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Nike Case Study

2810 words - 12 pages

Case Study Assignment

FIN 631: Managerial Finance – Nike, Inc. Case Study

Dr. Dana Leland

February 20, 2011

Abstract
Nike, Inc. is an athletic shoe manufacturer. NorthPoint Group, a mutual fund management firm, is trying to decide whether to invest in Nike, Inc., since its share price declined significantly in mid-2001. During that same time period, Nike management communicated their plans for revitalizing the company. Plans included the following components:
• Develop a line of mid-priced athletic footwear
• Push the apparel line
• Long-term growth target of 8 – 10%
• Earnings growth target of 15%
• Tighten control of expenses
In this ...view middle of the document...

WACC is calculated taking into account the relative weights of each component of the capital structure (debt and equity) and is used to see if the investment is worthwhile to undertake. Clearly only those investments that are expected to increase stock price or cost of capital would be recommended. Because of the key role it plays in financial decision making, the importance of the cost of capital cannot be overemphasized (Gitman, 2009)
Management always takes into account the cost of capital while making financial decisions and thus signals its importance. For example, the cost of capital may be used as a measuring tool for accepting or rejecting an investment proposal in the capital budgeting process. The firm evaluates projects on the basis of their return on investment. By knowing the cost of capital, the firm would be wise to reject any proposal in which the return would be less than the amount necessary to finance the cost of capital. The cost of capital is a key factor in selecting the right project in the capital budgeting process as it measures the financial performance and determines the acceptability of all investment opportunities.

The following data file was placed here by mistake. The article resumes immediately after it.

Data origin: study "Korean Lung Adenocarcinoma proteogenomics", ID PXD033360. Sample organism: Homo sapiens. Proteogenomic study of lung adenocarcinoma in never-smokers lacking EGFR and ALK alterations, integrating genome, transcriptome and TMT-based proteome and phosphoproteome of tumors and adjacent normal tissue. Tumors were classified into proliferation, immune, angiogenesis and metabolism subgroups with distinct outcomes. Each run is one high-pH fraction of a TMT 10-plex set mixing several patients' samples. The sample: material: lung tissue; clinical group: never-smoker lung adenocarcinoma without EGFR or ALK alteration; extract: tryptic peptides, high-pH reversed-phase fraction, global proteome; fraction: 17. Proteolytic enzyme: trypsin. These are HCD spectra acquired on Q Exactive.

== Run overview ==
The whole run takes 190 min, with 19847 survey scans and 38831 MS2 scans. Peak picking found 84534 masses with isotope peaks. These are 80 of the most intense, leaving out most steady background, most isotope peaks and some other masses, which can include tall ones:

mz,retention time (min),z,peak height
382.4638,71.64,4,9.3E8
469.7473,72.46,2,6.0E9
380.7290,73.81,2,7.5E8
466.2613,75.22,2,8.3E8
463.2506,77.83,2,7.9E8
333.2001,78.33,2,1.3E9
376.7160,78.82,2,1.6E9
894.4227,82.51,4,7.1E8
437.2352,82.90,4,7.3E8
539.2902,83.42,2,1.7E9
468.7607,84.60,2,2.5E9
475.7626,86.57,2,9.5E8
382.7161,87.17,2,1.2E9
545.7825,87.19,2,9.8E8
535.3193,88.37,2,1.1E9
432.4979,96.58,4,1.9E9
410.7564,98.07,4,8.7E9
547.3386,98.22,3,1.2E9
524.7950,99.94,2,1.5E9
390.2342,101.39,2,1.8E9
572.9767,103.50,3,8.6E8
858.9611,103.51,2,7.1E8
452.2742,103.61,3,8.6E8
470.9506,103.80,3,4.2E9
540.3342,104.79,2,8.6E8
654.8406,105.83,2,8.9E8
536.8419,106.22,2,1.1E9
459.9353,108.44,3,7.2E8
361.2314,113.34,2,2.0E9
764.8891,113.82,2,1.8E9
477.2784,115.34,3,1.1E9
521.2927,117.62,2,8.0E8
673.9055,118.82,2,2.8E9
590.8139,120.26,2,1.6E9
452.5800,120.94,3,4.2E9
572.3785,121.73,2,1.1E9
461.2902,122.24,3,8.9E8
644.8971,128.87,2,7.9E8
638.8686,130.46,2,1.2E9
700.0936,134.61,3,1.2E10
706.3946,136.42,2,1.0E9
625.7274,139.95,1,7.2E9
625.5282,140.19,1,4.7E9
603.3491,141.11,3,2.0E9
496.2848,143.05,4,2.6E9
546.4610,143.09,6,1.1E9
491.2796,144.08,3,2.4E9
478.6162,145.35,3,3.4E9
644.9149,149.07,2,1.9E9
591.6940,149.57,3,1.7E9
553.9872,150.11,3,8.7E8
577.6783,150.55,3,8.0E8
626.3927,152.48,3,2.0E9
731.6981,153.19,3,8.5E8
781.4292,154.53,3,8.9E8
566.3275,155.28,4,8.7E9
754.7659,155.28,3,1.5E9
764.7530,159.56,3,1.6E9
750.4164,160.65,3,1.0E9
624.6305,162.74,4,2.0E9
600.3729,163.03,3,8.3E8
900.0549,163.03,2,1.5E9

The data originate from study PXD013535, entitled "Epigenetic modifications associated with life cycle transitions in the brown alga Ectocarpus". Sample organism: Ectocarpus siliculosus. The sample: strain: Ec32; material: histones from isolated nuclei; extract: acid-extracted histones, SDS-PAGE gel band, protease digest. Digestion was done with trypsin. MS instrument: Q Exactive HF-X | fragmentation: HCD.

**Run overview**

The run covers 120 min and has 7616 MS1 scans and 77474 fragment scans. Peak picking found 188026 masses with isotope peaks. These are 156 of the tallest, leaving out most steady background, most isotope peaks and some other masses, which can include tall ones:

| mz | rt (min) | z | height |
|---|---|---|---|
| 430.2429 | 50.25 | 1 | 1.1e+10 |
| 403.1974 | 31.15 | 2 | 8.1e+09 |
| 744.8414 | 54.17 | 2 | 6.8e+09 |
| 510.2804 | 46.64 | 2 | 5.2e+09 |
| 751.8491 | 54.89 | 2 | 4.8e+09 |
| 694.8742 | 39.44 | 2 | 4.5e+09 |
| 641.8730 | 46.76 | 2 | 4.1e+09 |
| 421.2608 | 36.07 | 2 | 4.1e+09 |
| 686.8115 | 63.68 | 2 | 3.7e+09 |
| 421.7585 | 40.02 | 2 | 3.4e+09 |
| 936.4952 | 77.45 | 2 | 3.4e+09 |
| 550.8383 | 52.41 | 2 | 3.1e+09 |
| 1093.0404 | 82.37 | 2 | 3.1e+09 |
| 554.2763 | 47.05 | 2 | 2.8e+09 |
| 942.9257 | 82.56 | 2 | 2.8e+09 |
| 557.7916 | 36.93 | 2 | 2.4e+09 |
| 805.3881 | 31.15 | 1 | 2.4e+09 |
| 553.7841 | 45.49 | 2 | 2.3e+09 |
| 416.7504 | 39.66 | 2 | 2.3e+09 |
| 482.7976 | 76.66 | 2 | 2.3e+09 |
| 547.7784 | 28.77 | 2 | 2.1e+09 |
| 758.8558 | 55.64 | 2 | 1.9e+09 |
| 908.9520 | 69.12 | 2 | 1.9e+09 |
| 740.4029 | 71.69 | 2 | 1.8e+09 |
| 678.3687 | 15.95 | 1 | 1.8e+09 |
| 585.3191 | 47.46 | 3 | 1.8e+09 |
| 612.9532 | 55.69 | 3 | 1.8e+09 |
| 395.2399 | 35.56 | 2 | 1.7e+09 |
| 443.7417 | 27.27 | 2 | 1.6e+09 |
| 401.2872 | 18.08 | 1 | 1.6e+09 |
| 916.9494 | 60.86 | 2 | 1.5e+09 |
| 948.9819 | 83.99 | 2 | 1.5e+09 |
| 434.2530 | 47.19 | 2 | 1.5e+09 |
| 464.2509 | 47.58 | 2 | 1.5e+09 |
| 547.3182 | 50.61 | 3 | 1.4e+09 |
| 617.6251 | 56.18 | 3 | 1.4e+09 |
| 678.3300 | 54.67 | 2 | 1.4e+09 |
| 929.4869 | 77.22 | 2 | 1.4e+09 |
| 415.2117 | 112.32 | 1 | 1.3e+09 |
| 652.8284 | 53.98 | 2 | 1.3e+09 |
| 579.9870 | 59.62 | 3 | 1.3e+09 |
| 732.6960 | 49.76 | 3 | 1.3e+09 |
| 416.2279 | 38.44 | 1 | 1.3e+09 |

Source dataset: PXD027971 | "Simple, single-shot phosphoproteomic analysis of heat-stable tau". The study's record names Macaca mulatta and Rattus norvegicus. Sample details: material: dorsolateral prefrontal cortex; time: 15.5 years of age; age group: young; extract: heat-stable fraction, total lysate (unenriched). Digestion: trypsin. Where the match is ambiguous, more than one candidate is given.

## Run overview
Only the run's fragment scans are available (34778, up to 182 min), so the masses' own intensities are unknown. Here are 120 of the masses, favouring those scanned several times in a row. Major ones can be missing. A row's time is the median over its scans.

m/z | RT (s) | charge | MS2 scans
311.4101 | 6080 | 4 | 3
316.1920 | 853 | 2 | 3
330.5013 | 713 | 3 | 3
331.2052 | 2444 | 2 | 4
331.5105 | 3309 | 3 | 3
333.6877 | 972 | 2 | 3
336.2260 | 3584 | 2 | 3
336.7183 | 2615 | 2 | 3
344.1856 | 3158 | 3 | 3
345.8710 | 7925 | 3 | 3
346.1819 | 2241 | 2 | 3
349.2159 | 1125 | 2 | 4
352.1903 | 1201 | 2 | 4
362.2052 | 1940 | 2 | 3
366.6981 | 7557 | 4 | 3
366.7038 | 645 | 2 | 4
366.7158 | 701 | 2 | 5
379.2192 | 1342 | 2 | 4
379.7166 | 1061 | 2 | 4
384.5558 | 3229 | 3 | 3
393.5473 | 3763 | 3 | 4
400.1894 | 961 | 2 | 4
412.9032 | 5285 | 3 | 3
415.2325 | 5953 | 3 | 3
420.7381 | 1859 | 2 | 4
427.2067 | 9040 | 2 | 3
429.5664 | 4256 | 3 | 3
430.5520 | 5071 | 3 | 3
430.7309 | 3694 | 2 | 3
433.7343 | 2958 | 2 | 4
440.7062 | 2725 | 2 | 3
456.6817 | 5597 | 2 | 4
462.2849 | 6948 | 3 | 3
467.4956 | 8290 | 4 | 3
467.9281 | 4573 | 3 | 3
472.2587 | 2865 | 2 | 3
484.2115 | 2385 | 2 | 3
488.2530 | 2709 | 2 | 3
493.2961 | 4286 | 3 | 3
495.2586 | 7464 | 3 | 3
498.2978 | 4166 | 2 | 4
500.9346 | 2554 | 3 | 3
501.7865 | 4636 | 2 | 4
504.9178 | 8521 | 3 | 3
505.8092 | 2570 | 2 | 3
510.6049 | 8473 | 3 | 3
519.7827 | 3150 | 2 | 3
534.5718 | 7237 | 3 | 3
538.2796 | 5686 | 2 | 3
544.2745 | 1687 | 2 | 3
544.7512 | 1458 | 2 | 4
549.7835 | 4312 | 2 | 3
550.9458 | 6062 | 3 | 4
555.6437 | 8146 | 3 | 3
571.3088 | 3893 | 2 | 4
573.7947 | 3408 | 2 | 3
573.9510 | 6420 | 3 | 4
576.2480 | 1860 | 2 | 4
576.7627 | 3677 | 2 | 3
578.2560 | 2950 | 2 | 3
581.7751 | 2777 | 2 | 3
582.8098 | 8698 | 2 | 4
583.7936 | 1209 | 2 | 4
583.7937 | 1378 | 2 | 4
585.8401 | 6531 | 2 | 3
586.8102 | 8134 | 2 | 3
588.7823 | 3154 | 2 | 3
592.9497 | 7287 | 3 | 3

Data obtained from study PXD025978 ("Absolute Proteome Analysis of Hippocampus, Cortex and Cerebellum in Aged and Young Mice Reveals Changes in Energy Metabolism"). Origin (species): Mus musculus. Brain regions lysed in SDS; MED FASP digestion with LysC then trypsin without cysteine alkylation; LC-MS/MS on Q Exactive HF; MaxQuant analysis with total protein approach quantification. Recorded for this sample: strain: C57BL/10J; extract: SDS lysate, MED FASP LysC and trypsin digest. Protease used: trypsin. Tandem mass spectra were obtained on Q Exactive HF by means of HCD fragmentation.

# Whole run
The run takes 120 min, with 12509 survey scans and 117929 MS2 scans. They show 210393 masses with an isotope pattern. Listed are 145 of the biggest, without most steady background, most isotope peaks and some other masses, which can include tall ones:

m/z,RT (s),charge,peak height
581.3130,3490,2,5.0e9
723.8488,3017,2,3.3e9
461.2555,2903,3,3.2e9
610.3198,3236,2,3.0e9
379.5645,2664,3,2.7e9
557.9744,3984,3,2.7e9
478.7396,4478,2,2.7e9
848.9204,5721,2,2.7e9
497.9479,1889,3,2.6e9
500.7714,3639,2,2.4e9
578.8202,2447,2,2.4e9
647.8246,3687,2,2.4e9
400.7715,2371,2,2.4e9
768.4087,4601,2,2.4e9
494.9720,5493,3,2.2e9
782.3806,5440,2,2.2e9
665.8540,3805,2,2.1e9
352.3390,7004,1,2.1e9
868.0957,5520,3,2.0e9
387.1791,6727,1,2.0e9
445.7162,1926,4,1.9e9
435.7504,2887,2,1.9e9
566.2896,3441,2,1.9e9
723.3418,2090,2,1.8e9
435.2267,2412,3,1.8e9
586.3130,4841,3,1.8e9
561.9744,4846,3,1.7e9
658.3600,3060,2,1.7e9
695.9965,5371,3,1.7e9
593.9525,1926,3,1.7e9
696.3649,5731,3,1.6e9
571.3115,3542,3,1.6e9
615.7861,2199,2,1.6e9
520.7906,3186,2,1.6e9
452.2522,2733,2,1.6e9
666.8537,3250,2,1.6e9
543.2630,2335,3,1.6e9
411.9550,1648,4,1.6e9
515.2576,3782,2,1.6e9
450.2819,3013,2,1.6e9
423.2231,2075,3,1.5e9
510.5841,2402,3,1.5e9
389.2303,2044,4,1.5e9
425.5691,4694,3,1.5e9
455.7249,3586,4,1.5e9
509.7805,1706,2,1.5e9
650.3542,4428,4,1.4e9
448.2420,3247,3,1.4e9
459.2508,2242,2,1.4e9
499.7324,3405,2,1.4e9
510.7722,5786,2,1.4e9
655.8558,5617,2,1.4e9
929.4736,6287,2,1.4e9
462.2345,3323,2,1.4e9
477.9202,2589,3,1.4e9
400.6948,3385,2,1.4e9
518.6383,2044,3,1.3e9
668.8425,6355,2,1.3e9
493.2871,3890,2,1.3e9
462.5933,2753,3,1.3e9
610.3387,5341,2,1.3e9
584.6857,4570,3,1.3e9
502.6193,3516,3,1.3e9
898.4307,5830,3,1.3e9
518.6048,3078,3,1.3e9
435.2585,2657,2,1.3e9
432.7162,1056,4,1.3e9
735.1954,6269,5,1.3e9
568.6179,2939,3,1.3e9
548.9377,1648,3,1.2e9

The cost of capital is significant in designing the firm’s capital structure. The cost of capital is influenced by the opportunities in capital structure. A good financial manager will always keep an eye on capital market fluctuations and try to achieve the most sound and economical structure for the firm. The manager will look at various methods of finance in order to minimize the cost of capital and improve the market value and earnings per share. Weighted Average Cost of Capital (WACC) is a calculation of a firm’s cost of capital in which each category of capital is proportionately weighted. All capital sources - common stock, preferred stock, bonds and any other long-term debt - are included in a WACC calculation. The equation for finding Weighted Average Cost of Capital is (Weighted Average Cost Of Capital (WACC) Definition, 2010):
[pic]
Where:
Re = cost of equity
Rd = cost of debt
E = market value of the firm's equity
D = market value of the firm's debt
V = E + D
E/V = percentage of financing that is equity
D/V = percentage of financing that is debt
Tc = corporate tax rate
According to Exhibit 5, Cohen calculated a weight average cost of capital of 8.4% by using the capital asset pricing model (CAPM) for Nike, Inc. Although Team A agreed with using the CAPM method to calculate the cost of equity, we disagreed with the figures Cohen used in her calculation. First, Cohen used the book value for both debt and equity. Although book value of debt is an accepted estimate of market value, book value of equity should not be used when calculating the cost of capital. “Market value weights are appealing because the market values of securities more closely approximate the actual dollars to be received from their sale. Moreover, because firms calculate the costs of the various types...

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